Development of a defect-detection platform using photodiode signals collected from the melt pool of laser powder-bed fusion

July 12, 2021

Katayoon Taherkhani (1), Esmat Sheydaeian (1), Christopher Eischer (2), Martin Otto (2), Ehsan Toyserkani (1)
Additive Manufacturing, 46, July 2021. DOI: 10.1016/j.addma.2021.102152


Laser powder bed fusion; Additive manufacturing; In-situ monitoring; Quality assurance; Lack of fusion


Additive manufacturing (AM) has changed the entire manufacturing enterprise by offering unique features for the fabrication of complex-shapes with superior mechanical properties. In the last decades, through an exponential advancement, AM has been promoted from a prototyping to a series and mass production platform. Like all conventional techniques, quality assurance procedures/tools are of the utmost importance in aiding manufacturers in quality management and certification. For this purpose, in-line melt pool monitoring devices, installed in laser-based AM systems, provide vital real-time information about process characteristics, implicitly or explicitly leading toward understanding the quality of printed parts. This research aims to develop a defect-detection platform using in-situ monitoring of light intensity emitted from the melt pool of laser powder bed fusion (LPBF) to detect pores initiated from the lack of fusion phenomenon. This platform is driven by correlating disturbances in the light intensity emitted from the melt pool to actual pores identified through a post-processing micro-computed tomography (CT) scanning. Two sets of experiments were devised: one with embedded micro-voids to purposefully mimic the lack of fusion in printed parts composed on Hastelloy X to assess the sensor response and develop the analysis algorithm. The second set was included printed parts with stochastic/randomized distributions of pores to evaluate the proposed approach. The recorded data were extracted from an Absolute Limits algorithm and were analyzed offline through image processing. Next, the printed samples were CT scanned, and the data from both steps were analyzed by the segmentation method and confusion matrix to examine the correlation. The results of the intentionally seeded defects demonstrated that voids larger than 120 µm were detectable through the collected photo-diodes signals. The evaluation matrices to validate stochastic/randomized distributions of pores also showed that for two sets of process parameters with a high laser power of 200 W, hatching distance of 150 and 90 µm, and process speed of 1000 and 1500 mm/s, the sensor prediction from randomized defects is about 70.14 ± 2.24% and 72.82 ± 1.39%, respectively. However, for the low laser power cases with laser power of 100 W, hatching distance of 90 µm, and process speed of 1000 mm/s, the correlation was less than 30%.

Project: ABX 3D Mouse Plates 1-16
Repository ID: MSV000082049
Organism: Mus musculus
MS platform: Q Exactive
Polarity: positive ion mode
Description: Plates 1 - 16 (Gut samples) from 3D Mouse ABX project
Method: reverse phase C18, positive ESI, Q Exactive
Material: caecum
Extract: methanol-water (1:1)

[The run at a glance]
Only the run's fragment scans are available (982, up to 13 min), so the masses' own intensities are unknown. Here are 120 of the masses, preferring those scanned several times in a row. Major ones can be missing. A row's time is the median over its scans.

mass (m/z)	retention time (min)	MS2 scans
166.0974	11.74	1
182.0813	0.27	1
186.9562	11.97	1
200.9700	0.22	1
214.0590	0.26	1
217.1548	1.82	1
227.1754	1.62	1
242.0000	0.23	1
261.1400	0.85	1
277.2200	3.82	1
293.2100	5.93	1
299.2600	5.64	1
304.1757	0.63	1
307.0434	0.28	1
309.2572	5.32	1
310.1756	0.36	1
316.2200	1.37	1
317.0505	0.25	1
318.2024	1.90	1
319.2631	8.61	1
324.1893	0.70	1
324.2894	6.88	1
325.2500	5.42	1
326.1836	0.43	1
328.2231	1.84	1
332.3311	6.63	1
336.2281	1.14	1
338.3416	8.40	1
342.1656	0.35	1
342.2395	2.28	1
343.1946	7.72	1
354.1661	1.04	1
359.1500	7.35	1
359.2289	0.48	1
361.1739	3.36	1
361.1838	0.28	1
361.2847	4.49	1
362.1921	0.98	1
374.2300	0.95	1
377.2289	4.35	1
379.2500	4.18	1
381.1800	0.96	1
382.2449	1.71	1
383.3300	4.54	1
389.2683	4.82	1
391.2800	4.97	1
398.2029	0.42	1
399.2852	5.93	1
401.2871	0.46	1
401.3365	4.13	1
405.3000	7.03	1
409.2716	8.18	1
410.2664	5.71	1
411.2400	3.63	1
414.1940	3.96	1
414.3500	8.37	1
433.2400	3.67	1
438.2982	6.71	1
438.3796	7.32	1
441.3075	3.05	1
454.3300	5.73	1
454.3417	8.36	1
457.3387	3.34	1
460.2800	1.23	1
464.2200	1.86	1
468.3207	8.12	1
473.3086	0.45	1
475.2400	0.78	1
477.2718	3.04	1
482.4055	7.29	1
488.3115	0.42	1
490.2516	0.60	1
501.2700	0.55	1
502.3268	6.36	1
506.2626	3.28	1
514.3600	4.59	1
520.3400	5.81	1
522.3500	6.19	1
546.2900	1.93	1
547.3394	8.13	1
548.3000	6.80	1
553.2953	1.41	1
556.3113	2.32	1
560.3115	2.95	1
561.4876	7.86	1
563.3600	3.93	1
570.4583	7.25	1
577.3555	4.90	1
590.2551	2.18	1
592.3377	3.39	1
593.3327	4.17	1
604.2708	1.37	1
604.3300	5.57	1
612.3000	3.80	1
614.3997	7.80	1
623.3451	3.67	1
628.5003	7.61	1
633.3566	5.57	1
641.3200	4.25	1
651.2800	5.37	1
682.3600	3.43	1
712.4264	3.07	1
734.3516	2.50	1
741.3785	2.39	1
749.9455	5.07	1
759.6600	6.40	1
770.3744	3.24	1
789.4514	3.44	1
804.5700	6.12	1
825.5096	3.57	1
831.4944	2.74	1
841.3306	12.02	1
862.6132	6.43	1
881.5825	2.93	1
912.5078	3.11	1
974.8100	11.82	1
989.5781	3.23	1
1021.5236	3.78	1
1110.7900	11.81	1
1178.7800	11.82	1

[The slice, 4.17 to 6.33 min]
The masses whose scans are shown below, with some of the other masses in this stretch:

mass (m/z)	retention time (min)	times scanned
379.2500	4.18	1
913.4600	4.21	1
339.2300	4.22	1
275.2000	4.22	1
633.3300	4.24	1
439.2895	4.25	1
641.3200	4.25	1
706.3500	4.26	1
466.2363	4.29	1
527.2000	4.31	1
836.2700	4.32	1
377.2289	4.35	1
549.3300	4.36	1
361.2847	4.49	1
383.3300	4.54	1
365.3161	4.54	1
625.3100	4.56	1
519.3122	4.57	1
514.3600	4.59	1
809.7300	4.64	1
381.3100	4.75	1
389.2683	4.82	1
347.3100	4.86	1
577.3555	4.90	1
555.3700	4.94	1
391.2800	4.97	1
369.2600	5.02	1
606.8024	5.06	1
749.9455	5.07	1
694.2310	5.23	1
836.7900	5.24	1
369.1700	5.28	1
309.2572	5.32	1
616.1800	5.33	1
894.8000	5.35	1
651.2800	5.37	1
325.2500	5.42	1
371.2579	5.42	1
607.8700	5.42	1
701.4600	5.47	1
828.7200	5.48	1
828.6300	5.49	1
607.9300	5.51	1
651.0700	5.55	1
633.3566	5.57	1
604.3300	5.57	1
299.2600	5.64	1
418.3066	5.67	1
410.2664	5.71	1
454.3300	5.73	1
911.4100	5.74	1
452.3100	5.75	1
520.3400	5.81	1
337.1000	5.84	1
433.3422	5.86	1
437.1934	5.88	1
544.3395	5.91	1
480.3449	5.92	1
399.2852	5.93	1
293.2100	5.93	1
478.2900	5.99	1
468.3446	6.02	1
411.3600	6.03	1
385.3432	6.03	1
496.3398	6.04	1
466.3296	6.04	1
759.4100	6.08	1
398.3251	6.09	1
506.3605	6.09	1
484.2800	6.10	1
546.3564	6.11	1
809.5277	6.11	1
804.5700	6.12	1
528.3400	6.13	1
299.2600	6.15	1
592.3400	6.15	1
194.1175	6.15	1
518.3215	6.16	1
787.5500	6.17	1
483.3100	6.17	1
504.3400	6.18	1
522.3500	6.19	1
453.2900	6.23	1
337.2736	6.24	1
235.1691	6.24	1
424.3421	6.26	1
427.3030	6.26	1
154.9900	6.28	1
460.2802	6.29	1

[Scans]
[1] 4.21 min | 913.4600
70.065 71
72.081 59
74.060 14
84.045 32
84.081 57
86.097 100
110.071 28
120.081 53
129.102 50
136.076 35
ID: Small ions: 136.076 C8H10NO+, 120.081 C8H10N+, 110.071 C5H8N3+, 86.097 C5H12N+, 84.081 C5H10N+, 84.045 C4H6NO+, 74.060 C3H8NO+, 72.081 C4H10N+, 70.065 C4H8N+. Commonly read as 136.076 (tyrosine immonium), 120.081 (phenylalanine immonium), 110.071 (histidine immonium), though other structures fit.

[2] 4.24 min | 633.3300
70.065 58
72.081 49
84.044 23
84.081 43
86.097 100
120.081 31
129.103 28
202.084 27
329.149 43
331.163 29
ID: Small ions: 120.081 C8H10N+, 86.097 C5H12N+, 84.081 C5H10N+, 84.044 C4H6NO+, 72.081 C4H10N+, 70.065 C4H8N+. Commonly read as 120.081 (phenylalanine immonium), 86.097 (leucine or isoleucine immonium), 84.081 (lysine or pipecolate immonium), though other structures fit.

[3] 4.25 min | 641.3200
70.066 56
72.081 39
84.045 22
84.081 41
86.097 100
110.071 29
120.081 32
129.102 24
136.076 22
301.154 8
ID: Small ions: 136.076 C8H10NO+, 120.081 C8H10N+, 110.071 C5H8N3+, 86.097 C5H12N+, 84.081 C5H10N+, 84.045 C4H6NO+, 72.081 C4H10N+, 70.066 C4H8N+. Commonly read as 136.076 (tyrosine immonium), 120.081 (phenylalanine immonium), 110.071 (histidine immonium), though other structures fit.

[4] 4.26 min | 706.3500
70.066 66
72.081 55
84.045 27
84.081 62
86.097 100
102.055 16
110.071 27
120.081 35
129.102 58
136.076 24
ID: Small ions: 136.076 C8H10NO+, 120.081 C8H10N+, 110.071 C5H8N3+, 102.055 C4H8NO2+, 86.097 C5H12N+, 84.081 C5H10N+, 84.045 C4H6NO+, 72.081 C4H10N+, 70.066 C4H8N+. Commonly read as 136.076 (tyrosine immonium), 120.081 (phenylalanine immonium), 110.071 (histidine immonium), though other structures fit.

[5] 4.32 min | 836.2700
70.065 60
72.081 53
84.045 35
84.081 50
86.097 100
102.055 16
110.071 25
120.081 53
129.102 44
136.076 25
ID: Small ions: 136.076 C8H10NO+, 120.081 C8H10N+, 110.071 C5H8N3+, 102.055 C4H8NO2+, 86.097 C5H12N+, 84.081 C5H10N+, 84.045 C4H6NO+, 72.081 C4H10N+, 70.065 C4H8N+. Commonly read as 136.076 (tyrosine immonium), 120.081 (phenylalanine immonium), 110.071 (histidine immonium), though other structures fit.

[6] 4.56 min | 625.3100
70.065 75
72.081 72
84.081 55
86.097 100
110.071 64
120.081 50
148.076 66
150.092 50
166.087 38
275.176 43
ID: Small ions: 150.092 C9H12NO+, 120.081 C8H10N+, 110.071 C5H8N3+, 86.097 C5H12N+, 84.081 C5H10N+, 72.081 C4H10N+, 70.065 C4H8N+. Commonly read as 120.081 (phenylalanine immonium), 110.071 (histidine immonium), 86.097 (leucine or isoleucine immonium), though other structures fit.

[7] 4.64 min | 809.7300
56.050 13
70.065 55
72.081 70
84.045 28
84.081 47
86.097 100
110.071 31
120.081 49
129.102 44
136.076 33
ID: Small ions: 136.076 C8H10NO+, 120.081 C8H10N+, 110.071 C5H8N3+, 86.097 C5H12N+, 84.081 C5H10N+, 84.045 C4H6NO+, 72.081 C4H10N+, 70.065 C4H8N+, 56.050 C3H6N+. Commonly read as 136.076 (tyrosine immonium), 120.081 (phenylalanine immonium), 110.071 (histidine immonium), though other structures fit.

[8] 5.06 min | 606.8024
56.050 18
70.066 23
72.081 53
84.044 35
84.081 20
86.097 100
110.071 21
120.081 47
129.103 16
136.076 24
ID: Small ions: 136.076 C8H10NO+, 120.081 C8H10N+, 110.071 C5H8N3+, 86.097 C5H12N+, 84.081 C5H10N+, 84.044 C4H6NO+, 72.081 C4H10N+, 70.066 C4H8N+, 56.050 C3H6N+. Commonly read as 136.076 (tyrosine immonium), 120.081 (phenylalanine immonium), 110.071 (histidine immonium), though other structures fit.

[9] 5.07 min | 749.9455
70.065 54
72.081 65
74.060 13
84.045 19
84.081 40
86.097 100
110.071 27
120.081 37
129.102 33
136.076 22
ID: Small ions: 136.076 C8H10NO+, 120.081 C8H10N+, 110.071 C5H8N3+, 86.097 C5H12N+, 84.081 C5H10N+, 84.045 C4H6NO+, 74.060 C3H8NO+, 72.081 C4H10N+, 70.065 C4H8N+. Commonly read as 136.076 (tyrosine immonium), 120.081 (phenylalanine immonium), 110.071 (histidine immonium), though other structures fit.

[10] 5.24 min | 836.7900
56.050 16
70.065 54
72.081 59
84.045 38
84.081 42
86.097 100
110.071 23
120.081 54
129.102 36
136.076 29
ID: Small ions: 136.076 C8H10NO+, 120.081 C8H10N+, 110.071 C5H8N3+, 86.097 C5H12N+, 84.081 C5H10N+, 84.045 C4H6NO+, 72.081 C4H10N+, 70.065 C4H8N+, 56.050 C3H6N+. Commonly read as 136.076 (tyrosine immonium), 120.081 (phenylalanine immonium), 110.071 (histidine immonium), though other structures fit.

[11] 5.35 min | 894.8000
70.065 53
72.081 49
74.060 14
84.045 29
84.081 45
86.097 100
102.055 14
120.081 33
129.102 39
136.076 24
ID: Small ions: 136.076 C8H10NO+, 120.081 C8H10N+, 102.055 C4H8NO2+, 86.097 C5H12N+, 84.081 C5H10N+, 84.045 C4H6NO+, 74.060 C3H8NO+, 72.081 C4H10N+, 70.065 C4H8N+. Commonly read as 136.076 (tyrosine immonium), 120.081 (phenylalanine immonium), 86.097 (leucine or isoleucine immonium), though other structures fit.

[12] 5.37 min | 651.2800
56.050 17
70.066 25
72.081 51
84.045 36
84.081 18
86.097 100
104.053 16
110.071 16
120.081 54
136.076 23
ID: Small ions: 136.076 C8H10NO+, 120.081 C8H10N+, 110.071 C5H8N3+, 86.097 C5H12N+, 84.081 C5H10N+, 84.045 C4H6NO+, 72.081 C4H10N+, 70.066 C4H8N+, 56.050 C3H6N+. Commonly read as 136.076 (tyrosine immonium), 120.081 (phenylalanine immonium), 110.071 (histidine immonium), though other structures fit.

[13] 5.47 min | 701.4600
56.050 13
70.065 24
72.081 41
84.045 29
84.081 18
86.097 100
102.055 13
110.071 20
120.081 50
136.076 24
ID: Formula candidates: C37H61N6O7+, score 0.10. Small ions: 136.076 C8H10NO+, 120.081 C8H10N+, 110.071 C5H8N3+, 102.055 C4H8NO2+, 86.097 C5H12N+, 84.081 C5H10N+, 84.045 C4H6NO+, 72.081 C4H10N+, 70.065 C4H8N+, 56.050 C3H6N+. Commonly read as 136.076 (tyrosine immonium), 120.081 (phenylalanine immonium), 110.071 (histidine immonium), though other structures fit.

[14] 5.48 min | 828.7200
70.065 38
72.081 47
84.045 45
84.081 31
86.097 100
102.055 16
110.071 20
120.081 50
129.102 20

How Our Software Was Used

Dragonfly was used to find the positions of defects (x, y, and z-direction) and to calculate the density in samples.

Author Affiliation

(1) Multi-scale Additive Manufacturing Lab, University of Waterloo, Canada.
(2) EOS, Germany.